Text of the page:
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How to Grow Your Own Dill

If you have been thinking about growing your own herb garden and wondered where to start, then you may want to think about growing dill. If you don’t know how to grow your own dill, it is actually quite simple. You can purchase a transplant at a garden center if you would like, but it is simple to grow from seeds. Unlike some other plants, you don’t have to worry about starting them indoors and then planting after they have grown you can simply plant the seeds directly in the garden plot where you would like them to grow.

The first tip on how to grow your own dill is to plant the seeds in cool weather. You can plant a couple of weeks before the last hard frost of the year. If you want to have a continual harvest later on, you should continue to plant every ten days from mid spring to early summer. If you decide to plant in containers, they need to be deep because the roots are long. The plants also can grow to be about three feet tall, so that should be taken into consideration when choosing your location.

Additional tips on how to grow your own dill include knowing where and how to plant this herb. Like the majority of herbs, dill also prefers sunlight but can handle some afternoon shade. Sowing the seeds close together will allow the plants to support each other, since they grow up to 3 feet tall and can easily blow over in a strong wind. Allow the seeds a couple of weeks to germinate, and cover them lightly. It is also important to keep fennel, angelica and caraway in a different location of your herb garden. You should also be aware that caterpillars enjoy dill and can be removed by hand from the plants.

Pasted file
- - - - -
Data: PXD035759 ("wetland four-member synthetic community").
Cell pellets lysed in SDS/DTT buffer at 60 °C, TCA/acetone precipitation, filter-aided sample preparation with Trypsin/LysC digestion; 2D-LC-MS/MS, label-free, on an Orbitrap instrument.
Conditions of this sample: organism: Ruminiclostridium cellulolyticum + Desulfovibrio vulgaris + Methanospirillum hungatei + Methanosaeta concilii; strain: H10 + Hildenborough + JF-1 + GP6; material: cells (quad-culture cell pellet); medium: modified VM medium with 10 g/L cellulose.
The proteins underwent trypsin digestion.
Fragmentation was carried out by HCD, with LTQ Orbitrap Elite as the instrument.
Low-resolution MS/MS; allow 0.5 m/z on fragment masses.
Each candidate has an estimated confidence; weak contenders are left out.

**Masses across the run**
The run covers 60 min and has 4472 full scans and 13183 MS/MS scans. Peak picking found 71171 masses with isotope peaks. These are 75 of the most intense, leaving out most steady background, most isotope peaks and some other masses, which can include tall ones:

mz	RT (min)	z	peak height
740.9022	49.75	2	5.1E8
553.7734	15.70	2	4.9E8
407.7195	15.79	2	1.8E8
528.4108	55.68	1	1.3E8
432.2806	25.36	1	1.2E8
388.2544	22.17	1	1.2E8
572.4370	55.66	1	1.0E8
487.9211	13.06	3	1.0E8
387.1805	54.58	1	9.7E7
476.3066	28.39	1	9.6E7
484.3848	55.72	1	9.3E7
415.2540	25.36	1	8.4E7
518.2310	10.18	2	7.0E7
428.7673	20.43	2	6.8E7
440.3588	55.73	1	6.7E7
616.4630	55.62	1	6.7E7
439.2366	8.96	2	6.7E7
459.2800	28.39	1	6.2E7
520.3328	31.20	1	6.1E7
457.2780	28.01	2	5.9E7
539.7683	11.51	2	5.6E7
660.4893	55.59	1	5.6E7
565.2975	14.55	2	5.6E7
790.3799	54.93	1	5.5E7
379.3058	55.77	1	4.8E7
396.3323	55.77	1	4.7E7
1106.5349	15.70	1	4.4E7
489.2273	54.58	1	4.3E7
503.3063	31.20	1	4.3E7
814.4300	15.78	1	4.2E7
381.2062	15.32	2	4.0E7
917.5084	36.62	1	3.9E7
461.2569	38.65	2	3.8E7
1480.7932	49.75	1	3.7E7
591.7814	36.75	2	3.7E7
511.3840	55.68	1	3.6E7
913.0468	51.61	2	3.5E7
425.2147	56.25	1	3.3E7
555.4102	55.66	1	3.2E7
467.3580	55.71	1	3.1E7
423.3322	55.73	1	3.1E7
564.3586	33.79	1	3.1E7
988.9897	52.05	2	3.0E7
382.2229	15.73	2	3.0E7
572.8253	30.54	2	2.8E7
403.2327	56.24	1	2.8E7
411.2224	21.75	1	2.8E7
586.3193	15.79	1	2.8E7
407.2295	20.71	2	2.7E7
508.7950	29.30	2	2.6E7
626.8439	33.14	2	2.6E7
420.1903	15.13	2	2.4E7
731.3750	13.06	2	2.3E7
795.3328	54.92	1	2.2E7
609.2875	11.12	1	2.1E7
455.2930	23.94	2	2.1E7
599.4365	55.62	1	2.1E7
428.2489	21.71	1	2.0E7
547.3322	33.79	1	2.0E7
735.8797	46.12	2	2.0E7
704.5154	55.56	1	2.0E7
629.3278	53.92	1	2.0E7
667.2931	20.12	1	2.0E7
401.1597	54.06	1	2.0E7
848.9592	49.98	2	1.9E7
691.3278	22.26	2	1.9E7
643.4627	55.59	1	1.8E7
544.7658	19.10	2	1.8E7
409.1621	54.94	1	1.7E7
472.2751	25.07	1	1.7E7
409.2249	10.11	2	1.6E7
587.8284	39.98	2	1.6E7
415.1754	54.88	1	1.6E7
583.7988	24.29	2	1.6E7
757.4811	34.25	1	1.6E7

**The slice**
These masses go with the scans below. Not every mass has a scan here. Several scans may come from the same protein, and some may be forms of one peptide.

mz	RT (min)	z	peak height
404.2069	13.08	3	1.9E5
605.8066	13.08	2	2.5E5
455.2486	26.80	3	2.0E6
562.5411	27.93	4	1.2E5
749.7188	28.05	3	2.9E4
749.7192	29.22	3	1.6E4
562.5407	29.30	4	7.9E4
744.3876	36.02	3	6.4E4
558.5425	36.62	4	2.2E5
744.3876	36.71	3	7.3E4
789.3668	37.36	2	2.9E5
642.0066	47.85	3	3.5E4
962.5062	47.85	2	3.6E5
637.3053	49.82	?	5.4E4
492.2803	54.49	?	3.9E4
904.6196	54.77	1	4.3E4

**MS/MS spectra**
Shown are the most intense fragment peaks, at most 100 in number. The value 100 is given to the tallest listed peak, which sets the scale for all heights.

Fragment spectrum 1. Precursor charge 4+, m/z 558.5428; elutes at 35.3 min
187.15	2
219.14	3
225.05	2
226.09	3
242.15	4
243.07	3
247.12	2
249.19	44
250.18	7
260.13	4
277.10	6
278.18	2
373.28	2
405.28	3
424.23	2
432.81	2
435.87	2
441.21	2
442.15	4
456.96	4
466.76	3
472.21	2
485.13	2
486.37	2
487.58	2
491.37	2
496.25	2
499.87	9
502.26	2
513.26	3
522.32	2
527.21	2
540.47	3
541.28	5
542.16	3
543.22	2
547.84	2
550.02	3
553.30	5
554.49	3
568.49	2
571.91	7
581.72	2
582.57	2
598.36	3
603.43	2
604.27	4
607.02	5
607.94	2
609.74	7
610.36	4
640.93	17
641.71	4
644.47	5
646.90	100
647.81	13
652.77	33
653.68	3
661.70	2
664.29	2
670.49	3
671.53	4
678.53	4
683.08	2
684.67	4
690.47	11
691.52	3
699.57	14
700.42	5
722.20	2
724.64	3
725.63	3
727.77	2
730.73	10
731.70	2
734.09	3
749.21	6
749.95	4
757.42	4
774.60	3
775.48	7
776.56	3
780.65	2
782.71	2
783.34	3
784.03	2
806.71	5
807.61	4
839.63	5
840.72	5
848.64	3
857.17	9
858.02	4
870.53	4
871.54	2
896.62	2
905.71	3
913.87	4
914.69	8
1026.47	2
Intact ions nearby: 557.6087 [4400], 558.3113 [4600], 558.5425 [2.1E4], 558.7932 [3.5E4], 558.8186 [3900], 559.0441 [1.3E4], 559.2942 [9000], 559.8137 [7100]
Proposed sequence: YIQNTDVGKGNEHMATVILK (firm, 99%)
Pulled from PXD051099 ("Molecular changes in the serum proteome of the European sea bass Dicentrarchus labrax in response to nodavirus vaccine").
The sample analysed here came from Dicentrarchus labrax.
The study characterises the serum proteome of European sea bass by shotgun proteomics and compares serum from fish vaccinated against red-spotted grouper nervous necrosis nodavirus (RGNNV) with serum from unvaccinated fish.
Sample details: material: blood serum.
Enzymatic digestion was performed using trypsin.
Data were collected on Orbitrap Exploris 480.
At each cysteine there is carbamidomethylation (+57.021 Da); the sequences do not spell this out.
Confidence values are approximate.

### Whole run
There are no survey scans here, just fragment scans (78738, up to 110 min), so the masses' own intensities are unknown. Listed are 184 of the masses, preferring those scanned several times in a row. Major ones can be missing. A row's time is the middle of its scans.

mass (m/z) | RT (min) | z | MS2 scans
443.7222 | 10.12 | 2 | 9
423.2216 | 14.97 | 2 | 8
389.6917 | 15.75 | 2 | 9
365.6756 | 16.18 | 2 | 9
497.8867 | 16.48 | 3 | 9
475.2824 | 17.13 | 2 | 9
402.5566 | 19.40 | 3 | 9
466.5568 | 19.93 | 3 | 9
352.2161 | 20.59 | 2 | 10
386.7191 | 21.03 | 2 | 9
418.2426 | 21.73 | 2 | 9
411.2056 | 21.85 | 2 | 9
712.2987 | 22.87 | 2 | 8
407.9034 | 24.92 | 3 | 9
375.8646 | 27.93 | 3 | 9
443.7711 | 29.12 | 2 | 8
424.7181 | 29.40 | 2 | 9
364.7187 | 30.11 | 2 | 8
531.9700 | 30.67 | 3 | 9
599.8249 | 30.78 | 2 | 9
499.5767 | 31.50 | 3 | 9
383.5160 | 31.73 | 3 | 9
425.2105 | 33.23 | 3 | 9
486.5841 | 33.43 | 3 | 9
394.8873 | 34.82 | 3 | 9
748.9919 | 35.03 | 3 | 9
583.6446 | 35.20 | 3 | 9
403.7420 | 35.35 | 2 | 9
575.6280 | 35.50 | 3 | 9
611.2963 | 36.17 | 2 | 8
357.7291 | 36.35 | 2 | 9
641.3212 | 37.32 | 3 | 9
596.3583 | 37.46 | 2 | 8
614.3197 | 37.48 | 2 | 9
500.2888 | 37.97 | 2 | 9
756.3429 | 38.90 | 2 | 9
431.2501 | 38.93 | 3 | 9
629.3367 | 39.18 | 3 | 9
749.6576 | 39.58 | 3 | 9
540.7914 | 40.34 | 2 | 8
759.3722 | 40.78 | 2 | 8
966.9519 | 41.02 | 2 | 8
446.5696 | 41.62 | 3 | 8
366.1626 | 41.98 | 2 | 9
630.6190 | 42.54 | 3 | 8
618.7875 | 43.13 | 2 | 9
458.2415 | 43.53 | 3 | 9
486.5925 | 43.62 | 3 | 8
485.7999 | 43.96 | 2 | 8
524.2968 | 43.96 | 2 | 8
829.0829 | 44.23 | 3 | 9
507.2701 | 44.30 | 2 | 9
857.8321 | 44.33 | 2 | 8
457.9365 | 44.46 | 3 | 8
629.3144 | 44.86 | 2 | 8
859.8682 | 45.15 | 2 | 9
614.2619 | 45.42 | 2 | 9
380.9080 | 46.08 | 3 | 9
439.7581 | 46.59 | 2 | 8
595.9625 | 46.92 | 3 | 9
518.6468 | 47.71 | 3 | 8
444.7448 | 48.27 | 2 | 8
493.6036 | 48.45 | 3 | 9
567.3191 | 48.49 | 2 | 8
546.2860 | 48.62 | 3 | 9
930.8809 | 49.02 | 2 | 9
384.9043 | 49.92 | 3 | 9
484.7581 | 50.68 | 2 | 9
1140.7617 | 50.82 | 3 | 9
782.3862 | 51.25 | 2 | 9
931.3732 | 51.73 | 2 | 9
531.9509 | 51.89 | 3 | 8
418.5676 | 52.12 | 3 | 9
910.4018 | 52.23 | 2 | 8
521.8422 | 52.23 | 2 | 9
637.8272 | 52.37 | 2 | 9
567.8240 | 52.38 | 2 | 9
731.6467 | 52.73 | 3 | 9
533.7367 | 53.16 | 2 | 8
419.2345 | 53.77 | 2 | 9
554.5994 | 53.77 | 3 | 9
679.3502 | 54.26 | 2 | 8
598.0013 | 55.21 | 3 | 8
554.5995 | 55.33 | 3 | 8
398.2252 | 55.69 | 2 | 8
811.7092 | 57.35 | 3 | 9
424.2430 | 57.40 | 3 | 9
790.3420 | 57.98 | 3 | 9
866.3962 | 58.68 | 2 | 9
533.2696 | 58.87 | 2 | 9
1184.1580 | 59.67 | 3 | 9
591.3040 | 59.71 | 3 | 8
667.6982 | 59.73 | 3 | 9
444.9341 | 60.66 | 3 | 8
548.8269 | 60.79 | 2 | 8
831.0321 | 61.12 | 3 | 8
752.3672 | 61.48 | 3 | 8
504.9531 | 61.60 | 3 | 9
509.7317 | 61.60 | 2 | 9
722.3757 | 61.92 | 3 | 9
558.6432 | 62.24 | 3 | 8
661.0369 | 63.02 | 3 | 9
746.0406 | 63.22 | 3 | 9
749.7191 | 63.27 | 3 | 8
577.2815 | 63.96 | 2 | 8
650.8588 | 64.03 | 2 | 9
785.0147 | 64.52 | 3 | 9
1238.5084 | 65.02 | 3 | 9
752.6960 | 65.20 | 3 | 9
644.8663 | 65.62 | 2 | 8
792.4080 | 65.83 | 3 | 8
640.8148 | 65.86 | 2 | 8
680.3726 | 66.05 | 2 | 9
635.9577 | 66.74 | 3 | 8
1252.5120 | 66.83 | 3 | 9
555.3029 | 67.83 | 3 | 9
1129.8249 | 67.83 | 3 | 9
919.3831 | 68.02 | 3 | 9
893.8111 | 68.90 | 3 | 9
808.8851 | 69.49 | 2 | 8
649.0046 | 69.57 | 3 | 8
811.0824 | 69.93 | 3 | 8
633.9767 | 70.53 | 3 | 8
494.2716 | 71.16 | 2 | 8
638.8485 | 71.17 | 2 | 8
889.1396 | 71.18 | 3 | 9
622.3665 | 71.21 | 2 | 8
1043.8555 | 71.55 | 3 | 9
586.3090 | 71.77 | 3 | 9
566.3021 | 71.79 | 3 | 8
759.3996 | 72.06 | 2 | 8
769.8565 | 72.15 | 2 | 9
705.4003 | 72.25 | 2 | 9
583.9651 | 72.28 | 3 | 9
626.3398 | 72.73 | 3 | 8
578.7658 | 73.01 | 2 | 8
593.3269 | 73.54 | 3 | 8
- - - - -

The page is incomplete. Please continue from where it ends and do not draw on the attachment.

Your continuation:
Dill fresh from the garden is wonderful to use, so you can cut it fresh as needed during the growing season. If you don’t keep it cut back, it will begin to go to seed, so keep it cut back until you are ready for seed production to begin. If this provides you with excess dill, you can spread it on a paper towel in a single layer and microwave it for 3 minutes. You can then take the leaves and crumble them and keep them stored in an airtight container. Once you are ready to let the dill go to seed, let the seed heads form and dry and then you can cut them and store them until the next spring when you are ready to plant again.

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July 2011